Do you have a writing process which works for you — no matter what?
Last week I received a message from a writer we’ll call Sophie. She was ready to quit writing, because she found it too difficult.
Sophie became a full-time writer at the start of 2018. She’d had some success with a couple of novels she published on Amazon, and was writing web content for several clients. Since she was making more from her writing than she made at her day job, she was ready for the freelance life.
Unfortunately a bunch of challenges hit Sophie, and she was ready to quit writing. Several of her clients hadn’t paid on time, and her novels’ sales had slowed. She was blocked on her current novel, and couldn’t force herself to write.
You need a writing process that works, even when the words won’t come
I asked Sophie about her writing process. “Process?” she said. “I just write.”
Sophie needs a process, because everyone has days when the words won’t come. Some writers have years when the words won’t come, sadly.
Sophie’s a new writer, so over time, she’ll develop her own process. I shared some strategies from Angela Booth’s Top 70 Writing Tips: Write More, Improve Your Writing, And Make More Money which helped her to get over her block quickly.
Your writing process offers strategies to help you to combat challenges
Writers write. That’s what we do — we write, even when the words flow like molasses, or when:
- We’ve written ourselves into a corner on a novel;
- Our latest novel doesn’t sell;
- A client tells us that he’s not ready to proceed with a project (after we cancelled two other projects to work on his);
- Our computer breaks;
- We’ve no idea where this month’s mortgage is coming from…
Sophie’s process: make mud, and use lists
I suggested two strategies for Sophie from Angela Booth’s Top 70 Writing Tips: Write More, Improve Your Writing, And Make More Money.
Here they are.
1. Make mud: generate text generously
We can put immense pressure on ourselves when we write.
This is always a mistake. Just write. Look on all the writing you do as “making mud”. Be exuberant and messy.
You can do a lot with your mud. Just as you can build entire houses with mud bricks, you can write articles, novels, nonfiction books, short stories, essays, memoirs – in short, you can write anything and everything, if you make the basic building material, the “mud” first.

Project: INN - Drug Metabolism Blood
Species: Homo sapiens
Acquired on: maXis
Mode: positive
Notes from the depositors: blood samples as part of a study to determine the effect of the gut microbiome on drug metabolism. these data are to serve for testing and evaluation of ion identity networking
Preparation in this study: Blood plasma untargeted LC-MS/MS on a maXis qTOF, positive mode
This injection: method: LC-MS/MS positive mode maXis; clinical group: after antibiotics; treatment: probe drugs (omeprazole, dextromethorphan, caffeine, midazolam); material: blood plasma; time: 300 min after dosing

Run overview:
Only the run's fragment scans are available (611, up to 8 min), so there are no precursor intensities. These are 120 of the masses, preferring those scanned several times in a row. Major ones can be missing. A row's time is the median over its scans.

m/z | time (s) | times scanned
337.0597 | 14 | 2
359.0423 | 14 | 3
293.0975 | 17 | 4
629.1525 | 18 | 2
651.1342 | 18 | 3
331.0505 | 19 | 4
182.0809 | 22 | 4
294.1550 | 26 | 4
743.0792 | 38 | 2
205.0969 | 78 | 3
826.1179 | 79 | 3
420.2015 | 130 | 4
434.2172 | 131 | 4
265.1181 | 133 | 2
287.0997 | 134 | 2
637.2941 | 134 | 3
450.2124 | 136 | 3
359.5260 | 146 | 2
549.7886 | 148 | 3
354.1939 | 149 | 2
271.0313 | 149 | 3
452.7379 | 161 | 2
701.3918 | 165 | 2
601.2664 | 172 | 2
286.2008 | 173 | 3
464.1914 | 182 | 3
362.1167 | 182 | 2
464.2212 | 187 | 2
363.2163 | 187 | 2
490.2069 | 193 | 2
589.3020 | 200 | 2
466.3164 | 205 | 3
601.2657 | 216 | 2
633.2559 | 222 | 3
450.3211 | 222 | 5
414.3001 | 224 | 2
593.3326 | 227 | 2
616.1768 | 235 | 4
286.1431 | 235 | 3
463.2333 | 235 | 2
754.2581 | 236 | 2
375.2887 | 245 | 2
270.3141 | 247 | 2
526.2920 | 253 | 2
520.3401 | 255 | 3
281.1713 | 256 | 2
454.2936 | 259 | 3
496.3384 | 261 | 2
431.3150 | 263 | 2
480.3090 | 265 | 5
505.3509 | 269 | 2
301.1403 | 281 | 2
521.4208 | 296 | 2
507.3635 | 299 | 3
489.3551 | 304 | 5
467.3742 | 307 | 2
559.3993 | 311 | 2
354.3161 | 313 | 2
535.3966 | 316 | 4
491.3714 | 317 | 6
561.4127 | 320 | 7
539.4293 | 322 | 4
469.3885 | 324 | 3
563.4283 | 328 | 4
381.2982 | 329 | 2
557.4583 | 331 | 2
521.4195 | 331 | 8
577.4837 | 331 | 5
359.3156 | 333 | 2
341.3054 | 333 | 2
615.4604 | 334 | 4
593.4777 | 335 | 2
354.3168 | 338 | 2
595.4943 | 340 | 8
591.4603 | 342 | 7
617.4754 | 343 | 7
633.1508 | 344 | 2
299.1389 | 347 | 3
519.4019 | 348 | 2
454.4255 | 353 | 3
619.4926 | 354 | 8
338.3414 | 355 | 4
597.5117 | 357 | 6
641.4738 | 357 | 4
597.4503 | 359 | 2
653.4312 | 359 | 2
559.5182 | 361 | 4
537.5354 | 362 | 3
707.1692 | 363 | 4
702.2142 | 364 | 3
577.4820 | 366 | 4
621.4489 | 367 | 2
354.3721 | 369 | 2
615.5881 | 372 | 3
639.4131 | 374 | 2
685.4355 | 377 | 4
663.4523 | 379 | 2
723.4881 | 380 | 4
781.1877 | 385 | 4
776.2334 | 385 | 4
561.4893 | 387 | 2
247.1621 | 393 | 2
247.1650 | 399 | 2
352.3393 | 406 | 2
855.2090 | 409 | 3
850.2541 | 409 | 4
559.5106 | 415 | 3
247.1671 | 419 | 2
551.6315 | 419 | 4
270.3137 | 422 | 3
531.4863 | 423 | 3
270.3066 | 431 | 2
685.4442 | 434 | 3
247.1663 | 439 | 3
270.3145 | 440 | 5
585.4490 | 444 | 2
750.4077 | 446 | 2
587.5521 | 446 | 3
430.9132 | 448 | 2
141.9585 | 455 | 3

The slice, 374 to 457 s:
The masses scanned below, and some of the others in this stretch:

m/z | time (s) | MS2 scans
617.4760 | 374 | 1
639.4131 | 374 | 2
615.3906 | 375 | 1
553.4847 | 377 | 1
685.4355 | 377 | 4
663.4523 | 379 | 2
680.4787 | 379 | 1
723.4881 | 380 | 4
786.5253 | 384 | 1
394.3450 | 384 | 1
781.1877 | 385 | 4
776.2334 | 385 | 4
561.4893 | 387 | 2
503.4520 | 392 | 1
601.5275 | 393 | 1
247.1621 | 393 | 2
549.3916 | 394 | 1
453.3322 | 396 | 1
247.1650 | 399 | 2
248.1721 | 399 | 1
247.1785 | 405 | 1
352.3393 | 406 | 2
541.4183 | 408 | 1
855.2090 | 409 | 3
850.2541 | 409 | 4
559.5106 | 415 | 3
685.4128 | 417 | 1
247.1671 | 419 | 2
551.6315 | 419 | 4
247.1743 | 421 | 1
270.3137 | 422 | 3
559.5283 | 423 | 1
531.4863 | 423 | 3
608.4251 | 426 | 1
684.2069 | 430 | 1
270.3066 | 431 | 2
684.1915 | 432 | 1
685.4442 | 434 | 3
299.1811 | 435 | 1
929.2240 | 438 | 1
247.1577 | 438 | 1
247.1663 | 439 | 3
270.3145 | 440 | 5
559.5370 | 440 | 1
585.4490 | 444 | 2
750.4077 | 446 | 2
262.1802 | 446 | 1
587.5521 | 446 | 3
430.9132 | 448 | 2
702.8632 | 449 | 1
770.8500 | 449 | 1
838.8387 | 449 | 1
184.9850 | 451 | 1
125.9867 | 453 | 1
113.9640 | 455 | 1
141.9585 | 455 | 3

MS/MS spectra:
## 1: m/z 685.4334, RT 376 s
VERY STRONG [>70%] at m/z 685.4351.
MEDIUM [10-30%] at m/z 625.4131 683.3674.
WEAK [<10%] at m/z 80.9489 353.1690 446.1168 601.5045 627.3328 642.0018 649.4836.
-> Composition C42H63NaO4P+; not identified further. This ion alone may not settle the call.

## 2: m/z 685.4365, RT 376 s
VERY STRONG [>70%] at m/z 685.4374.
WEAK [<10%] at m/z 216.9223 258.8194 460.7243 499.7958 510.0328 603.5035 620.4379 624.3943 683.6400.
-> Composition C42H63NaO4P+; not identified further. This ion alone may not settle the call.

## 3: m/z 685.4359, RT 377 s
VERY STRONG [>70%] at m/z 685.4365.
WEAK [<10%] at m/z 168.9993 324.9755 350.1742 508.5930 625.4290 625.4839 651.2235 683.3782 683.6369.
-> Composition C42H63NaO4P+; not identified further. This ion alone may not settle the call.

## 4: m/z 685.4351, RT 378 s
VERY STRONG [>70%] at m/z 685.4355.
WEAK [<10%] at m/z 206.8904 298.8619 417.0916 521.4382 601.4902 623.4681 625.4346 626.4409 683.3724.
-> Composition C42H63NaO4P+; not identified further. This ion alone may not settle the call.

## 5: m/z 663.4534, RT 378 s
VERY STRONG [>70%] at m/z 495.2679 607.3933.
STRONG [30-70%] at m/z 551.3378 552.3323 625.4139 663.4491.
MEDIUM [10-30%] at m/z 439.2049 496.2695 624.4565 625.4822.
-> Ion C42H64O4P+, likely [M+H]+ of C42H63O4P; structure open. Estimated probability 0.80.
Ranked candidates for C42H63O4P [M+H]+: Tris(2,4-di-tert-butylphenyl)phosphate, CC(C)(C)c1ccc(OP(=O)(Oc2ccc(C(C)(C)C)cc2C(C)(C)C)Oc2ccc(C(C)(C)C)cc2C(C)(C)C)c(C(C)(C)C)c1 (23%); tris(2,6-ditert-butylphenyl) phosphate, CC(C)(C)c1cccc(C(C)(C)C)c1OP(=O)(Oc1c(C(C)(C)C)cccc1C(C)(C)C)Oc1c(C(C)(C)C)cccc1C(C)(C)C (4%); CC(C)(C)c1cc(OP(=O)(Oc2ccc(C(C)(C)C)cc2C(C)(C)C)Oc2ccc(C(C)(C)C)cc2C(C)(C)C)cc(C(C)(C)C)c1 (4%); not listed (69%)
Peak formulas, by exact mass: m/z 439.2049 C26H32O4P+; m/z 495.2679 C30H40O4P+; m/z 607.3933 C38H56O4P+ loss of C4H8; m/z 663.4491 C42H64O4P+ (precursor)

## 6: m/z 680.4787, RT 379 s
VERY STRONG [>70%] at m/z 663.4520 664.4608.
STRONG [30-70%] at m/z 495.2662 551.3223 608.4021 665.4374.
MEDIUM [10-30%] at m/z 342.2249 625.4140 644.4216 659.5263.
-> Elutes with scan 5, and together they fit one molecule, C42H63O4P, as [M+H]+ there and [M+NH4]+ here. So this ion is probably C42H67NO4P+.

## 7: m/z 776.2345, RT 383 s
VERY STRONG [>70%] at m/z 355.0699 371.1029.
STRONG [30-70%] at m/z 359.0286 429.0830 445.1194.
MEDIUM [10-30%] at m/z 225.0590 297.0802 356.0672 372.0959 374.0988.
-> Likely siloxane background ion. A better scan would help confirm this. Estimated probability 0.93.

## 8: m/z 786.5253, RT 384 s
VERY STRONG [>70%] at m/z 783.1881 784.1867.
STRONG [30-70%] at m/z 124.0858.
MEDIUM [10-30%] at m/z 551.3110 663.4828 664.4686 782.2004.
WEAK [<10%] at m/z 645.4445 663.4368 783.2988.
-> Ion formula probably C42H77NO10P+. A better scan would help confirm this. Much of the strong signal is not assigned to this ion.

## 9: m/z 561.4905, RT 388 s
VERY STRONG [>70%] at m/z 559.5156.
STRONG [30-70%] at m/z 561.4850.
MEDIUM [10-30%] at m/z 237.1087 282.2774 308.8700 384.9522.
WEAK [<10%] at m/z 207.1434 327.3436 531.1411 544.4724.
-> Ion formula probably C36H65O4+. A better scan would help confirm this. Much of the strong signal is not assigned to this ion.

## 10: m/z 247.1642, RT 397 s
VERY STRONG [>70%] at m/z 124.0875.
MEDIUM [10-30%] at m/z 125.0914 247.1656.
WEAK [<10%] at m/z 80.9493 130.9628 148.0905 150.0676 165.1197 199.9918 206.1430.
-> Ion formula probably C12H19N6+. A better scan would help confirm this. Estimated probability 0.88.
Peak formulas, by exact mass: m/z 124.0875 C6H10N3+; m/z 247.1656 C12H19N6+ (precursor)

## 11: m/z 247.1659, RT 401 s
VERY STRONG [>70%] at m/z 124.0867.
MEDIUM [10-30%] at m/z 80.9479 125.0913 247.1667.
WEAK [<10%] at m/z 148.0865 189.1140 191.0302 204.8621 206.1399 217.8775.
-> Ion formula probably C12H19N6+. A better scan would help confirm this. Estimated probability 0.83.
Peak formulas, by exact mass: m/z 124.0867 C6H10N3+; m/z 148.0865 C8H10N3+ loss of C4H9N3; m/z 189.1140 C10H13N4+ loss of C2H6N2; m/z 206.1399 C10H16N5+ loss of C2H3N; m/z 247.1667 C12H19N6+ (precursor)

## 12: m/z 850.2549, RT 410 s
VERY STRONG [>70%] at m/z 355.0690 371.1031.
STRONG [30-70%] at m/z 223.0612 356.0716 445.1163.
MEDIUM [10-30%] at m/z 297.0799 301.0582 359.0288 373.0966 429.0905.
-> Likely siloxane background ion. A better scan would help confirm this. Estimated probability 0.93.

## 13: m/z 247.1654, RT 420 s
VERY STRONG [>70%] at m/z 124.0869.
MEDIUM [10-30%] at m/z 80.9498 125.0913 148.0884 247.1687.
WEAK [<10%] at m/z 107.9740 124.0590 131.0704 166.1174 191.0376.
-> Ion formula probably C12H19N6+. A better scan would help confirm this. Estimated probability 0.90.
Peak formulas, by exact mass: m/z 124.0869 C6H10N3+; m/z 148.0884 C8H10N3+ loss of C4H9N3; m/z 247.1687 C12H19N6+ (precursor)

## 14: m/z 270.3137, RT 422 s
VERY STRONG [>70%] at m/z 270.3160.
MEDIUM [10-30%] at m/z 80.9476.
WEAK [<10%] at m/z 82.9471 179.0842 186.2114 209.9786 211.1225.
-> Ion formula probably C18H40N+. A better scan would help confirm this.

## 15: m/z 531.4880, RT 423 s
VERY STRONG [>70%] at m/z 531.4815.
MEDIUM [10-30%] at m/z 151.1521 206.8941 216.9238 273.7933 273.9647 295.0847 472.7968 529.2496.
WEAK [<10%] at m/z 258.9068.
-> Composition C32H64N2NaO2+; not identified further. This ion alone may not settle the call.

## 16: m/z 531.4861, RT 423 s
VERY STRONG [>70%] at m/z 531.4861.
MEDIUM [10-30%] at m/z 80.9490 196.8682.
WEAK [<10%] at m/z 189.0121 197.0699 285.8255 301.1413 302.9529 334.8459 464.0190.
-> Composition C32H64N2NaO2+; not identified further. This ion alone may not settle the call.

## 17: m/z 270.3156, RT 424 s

I love the word MUD. It reminds me of playing in mud puddles and making mud pies, getting all dirty and messy in the process.
Writing’s a messy business: be prepared for chaos when you’re starting a piece of writing, and often, chaos all the way through. Just keep writing, keep making mud. When you consider all your writing as mud, you will write a lot.
When you’ve created the mud, you can set your mud in moulds. Then you can let the mud bricks dry in the sun. Then you can build something out of the mud bricks when they’ve dried.
When you look on your initial drafts of any piece of writing as mud, you can’t be precious about it. There’s nothing special about mud.
So in all your writing, get messy. Make mud – and you’ll find that you automatically write more.
2. Use index cards to structure your work
Many writers use index cards to create a structure in their work.
Let’s say you’re writing a novel. You’ve written the setup (the situation at the start of the novel): someone was murdered, a woman in a happy marriage discovered her husband was unfaithful, or whatever.
You want to create scenes which will take you through the book. Just get a packet of index cards. Whenever you get an idea for a character or an event, write it on an index card. Limit yourself to one incident or character per card.
Carry your cards around for a few days or even weeks. When you’ve got 50 cards, sort them out. You should have more than enough events for a plot.
You can use index cards to structure any piece of writing. I use them to structure ebooks and reports, as well as any articles which are longer than 1500 words.
I always have a stack of 3×5 cards on the corner of my desk. I carry them around in my bag in a pocket briefcase. When I go for a walk, I slip a couple of index cards into my pocket.
If you enjoy the freedom index cards give you, you can even create your own “Hipster PDA” – this is just a stack of cards, secured with a clip, which you carry around and use as a Personal Information Manager.
Develop your own writing process: you can do it
Have fun. 🙂
What's holding you back from the writing career of your dreams? If you want to write more, sell more, and have more fun writing... it's easier than you can imagine. Discover the secret to writing every day, and becoming a prolific writer.More info →
If you've ever dreaded writing, or felt that writing was too hard, you'll love the Easy-Write Process.
The Easy-Write Process changed my life; I developed it over several years of struggling with writing. When I taught the Easy-Write process to my writing students, they achieved great results too. Please enjoy the Easy-Write Process -- I wish you much success with it.More info →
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